Monday, December 3, 2007
Glapwell FC 0 Pickering Town 0
It’s not often I have sympathy for the rozzers but I did feel sorry for the City of London Police this week. I mean the thought of seeing Harry Redknapp at six o’clock in the morning is enough for any human being to retch up their breakfast.
Recently the groundhopping has been as hectic as Mrs P’s soap schedule. The previous Friday I dropped in at the Pirelli Stadium, the home of Nigel Clough’s Burton Albion. He certainly has his father’s Midas touch as they play a beautiful game of football on one the finest surfaces the East Midlands has to offer. Unfortunately they met their match in a resurgent Cambridge United; going down 2-1.
Last Wednesday was a day I have waited for all my life. My team are Lincoln City and for the first time in 50 years we played Nottingham Forest in a competitive game at The City Ground. It was a stroll in the park for the Reds. But a very young Lincoln side didn’t disgrace themselves.
Today I head across the border into bandit country (Derbyshire). I’ve missed “The Skipper’s” game, to get some jobs done around the house. His team keep a clean sheet. He’s as happy as Larry.
Glapwell is just off Junction 29 on the M1 and lies between Mansfield and Chesterfield. White Van Man fails to make the trip. He claims to have a big house move on, followed by a heavy drinking session in town. It’ll be more than likely a pot of tea for two at Café Keyworth!
I pick up The Architect; he’s had the green light as his and my kids are skating on the ice in the Market Square. It’s a trip for the mums.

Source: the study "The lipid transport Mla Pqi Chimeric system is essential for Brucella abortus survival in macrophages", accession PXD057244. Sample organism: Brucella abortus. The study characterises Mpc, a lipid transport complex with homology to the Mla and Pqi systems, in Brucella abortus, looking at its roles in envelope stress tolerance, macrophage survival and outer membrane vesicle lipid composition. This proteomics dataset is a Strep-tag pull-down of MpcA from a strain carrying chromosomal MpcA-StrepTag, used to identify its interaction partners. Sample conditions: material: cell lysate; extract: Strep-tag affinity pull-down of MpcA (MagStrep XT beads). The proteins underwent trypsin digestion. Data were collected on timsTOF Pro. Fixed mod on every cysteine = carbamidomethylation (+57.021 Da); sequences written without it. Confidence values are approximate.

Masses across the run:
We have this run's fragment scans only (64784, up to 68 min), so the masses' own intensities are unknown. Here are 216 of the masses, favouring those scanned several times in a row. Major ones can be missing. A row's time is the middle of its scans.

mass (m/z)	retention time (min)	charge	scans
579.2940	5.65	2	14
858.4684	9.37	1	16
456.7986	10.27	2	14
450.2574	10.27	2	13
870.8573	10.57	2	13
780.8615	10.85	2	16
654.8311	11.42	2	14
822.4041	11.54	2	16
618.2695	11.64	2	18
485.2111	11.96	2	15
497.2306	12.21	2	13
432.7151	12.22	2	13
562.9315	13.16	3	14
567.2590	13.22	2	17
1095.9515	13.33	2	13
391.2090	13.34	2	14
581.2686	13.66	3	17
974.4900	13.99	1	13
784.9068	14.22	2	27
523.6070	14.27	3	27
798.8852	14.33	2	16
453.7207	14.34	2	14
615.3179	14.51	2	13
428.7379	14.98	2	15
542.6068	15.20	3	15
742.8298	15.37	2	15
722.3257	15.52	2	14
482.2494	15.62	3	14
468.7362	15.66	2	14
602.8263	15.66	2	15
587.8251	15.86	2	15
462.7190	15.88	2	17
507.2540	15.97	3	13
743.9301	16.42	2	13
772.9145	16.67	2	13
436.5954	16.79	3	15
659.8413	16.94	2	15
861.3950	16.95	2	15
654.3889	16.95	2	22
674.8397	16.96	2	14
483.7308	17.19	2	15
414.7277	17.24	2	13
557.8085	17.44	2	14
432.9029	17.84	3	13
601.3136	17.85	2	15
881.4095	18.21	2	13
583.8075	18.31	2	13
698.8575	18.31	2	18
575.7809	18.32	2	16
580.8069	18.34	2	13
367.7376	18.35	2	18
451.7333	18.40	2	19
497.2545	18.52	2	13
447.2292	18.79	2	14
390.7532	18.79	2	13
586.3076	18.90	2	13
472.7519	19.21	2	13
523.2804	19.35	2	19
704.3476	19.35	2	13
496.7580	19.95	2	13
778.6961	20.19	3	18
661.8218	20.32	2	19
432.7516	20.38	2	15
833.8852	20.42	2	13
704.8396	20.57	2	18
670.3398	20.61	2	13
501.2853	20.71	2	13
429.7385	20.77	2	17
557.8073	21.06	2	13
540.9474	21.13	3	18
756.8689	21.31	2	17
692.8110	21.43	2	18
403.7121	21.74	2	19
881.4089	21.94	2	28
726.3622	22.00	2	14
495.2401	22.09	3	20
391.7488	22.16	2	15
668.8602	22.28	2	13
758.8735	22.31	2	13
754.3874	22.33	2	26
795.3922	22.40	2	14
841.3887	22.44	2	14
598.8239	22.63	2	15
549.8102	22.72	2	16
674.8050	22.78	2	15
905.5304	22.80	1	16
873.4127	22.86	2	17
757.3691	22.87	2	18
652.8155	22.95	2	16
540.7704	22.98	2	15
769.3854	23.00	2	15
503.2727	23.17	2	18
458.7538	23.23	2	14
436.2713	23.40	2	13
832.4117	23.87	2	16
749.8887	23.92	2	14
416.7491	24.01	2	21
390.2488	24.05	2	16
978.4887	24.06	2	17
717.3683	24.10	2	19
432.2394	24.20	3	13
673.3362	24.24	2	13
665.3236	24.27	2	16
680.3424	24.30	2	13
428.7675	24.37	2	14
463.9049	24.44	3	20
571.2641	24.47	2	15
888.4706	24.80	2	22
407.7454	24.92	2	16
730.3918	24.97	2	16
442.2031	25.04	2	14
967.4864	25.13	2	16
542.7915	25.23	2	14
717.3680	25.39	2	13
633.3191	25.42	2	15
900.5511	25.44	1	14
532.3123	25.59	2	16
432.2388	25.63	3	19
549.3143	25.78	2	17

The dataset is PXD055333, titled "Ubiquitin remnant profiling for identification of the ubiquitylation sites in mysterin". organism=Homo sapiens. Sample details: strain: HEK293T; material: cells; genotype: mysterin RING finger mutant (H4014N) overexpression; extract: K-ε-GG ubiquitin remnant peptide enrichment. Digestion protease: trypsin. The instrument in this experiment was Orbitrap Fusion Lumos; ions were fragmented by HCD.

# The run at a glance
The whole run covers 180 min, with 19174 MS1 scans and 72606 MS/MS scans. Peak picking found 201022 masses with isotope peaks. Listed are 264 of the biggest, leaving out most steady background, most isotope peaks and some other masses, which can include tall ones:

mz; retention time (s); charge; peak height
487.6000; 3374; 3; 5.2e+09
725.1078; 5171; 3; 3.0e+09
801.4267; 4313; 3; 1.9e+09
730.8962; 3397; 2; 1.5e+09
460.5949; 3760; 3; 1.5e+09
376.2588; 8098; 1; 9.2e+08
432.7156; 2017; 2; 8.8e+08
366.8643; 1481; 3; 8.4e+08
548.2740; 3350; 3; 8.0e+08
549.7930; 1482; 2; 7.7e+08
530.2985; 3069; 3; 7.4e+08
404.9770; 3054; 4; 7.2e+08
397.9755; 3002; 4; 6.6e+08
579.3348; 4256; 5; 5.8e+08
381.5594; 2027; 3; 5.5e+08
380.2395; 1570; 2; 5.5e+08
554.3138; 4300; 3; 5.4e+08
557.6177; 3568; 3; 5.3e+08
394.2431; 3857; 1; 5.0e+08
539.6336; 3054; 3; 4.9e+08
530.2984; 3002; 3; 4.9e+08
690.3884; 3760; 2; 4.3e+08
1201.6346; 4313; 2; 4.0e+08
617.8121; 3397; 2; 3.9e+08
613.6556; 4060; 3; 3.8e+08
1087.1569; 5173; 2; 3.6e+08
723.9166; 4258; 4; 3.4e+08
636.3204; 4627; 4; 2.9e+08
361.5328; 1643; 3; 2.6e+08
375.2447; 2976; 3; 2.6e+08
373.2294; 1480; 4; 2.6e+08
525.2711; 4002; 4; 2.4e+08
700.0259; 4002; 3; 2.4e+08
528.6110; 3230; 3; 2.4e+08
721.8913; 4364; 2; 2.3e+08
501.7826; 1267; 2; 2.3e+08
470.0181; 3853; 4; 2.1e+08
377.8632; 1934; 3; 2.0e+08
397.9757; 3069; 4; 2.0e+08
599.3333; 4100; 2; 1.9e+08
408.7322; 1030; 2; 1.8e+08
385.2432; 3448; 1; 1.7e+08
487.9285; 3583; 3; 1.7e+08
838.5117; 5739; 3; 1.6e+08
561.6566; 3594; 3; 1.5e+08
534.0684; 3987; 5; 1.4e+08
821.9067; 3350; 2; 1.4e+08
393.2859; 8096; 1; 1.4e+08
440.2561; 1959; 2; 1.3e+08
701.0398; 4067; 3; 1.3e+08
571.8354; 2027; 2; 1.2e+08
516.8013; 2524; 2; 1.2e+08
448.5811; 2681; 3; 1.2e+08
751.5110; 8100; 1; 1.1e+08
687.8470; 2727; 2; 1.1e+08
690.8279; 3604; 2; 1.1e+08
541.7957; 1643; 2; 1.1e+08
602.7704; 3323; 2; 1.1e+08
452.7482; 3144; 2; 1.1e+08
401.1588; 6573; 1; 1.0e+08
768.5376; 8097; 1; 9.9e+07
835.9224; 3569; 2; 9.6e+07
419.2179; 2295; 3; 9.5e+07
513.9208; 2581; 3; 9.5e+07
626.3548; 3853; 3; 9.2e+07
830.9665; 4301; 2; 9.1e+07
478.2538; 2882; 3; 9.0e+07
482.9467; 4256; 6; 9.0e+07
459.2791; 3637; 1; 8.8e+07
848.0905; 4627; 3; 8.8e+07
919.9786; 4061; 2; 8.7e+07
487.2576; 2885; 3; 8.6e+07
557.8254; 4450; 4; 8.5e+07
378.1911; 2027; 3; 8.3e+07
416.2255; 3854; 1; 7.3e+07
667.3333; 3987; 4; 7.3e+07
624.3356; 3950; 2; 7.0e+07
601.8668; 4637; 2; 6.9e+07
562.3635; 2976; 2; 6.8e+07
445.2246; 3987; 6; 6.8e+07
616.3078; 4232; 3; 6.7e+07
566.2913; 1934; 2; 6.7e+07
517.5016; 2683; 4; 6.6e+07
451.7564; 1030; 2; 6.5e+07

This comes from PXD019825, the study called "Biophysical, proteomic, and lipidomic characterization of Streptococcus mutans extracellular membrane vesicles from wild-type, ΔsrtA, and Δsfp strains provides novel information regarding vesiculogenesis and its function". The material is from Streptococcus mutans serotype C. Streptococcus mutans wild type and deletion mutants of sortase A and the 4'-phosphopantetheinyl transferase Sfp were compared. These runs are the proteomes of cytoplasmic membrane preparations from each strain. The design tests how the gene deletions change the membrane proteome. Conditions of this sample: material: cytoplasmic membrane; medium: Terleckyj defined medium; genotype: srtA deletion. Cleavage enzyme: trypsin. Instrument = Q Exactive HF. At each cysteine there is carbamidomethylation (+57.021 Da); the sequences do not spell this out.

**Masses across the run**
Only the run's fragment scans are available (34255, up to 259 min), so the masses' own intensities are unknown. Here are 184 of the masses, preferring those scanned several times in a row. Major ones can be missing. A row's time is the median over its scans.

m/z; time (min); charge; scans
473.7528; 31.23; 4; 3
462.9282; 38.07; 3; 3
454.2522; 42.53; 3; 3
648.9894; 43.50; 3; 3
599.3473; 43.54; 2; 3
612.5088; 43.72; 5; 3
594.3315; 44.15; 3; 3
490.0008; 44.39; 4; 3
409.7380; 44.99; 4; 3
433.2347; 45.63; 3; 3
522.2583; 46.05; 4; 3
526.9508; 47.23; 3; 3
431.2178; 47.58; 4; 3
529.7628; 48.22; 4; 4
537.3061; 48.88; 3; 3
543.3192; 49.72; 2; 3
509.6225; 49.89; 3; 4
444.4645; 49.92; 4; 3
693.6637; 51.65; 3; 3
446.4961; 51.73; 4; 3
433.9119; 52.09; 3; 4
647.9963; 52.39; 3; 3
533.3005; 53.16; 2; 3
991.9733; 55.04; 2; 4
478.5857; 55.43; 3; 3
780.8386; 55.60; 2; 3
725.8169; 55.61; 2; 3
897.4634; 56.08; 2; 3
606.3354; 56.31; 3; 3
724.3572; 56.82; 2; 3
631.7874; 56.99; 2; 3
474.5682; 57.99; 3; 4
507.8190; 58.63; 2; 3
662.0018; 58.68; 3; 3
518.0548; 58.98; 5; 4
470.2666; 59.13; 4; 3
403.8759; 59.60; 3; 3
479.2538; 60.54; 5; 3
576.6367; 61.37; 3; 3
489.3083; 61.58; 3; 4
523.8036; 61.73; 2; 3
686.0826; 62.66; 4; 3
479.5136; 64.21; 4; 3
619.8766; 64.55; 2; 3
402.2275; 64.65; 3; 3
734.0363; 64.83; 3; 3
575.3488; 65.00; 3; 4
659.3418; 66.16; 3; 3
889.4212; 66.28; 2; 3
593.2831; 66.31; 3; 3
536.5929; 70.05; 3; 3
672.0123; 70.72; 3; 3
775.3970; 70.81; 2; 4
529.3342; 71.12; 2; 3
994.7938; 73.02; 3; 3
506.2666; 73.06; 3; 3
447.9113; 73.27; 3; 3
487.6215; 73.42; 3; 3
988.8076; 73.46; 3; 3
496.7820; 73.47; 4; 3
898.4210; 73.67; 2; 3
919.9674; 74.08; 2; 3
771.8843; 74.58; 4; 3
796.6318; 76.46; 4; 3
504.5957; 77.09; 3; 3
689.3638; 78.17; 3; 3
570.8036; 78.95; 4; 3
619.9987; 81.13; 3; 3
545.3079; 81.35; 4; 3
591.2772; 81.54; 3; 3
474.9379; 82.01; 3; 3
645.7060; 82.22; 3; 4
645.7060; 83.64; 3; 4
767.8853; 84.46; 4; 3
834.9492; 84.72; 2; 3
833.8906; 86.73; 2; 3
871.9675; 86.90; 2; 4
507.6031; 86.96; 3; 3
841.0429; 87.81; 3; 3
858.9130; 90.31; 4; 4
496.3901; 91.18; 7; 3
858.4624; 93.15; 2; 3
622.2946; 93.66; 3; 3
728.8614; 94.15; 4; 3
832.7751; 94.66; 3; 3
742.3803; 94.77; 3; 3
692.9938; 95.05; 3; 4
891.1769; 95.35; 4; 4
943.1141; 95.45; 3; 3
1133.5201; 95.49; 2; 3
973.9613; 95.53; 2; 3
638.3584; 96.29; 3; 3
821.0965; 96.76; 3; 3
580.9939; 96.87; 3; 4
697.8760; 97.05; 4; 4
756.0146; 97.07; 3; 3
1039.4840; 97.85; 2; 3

We’re on the A617 driving through Glapwell, past Ma Hubbard’s and the Young Vanish public house. We pass a winding wheel, which acts as a monument to Glapwell Colliery, which closed down in the 1974. We turn left towards Bolsover and park in the club car park adjacent to Glapwell Nurseries.
Glapwell FC were formed in 1985 and are having the season of their lives. They got to the FA Cup third round qualifying stages, losing to Corby Town. And they remain unbeaten in the Northern Counties Eastern Premier League.
The village has a population of 1500 and their football team are punching above its weight. This club refuse to stand still. They are developing the ground in anticipation of promotion to the Unibond League.
Pickering are today’s visitors. It’s a beautiful market town in North Yorkshire with a population of 7000. I had a wonderful Christmas there a few years ago.
Cult television series Heartbeat is filmed in the area. You won’t find PC Alf Ventriss walking the beat though; he’ll be more than likely making a brew. Craig and Chris Short both began the football careers at Pickering Town and had successful period at Neil Warnock’s Notts County. Brian Clough’s assistant, Ronnie Fenton, was born in the town.
The Pikes have won nine on the spin and are unbeaten in 14 games. I saw them at Long Eaton a few months ago and was impressed. One of their star performers that night, Matthew Biggins, has since emigrated to Australia.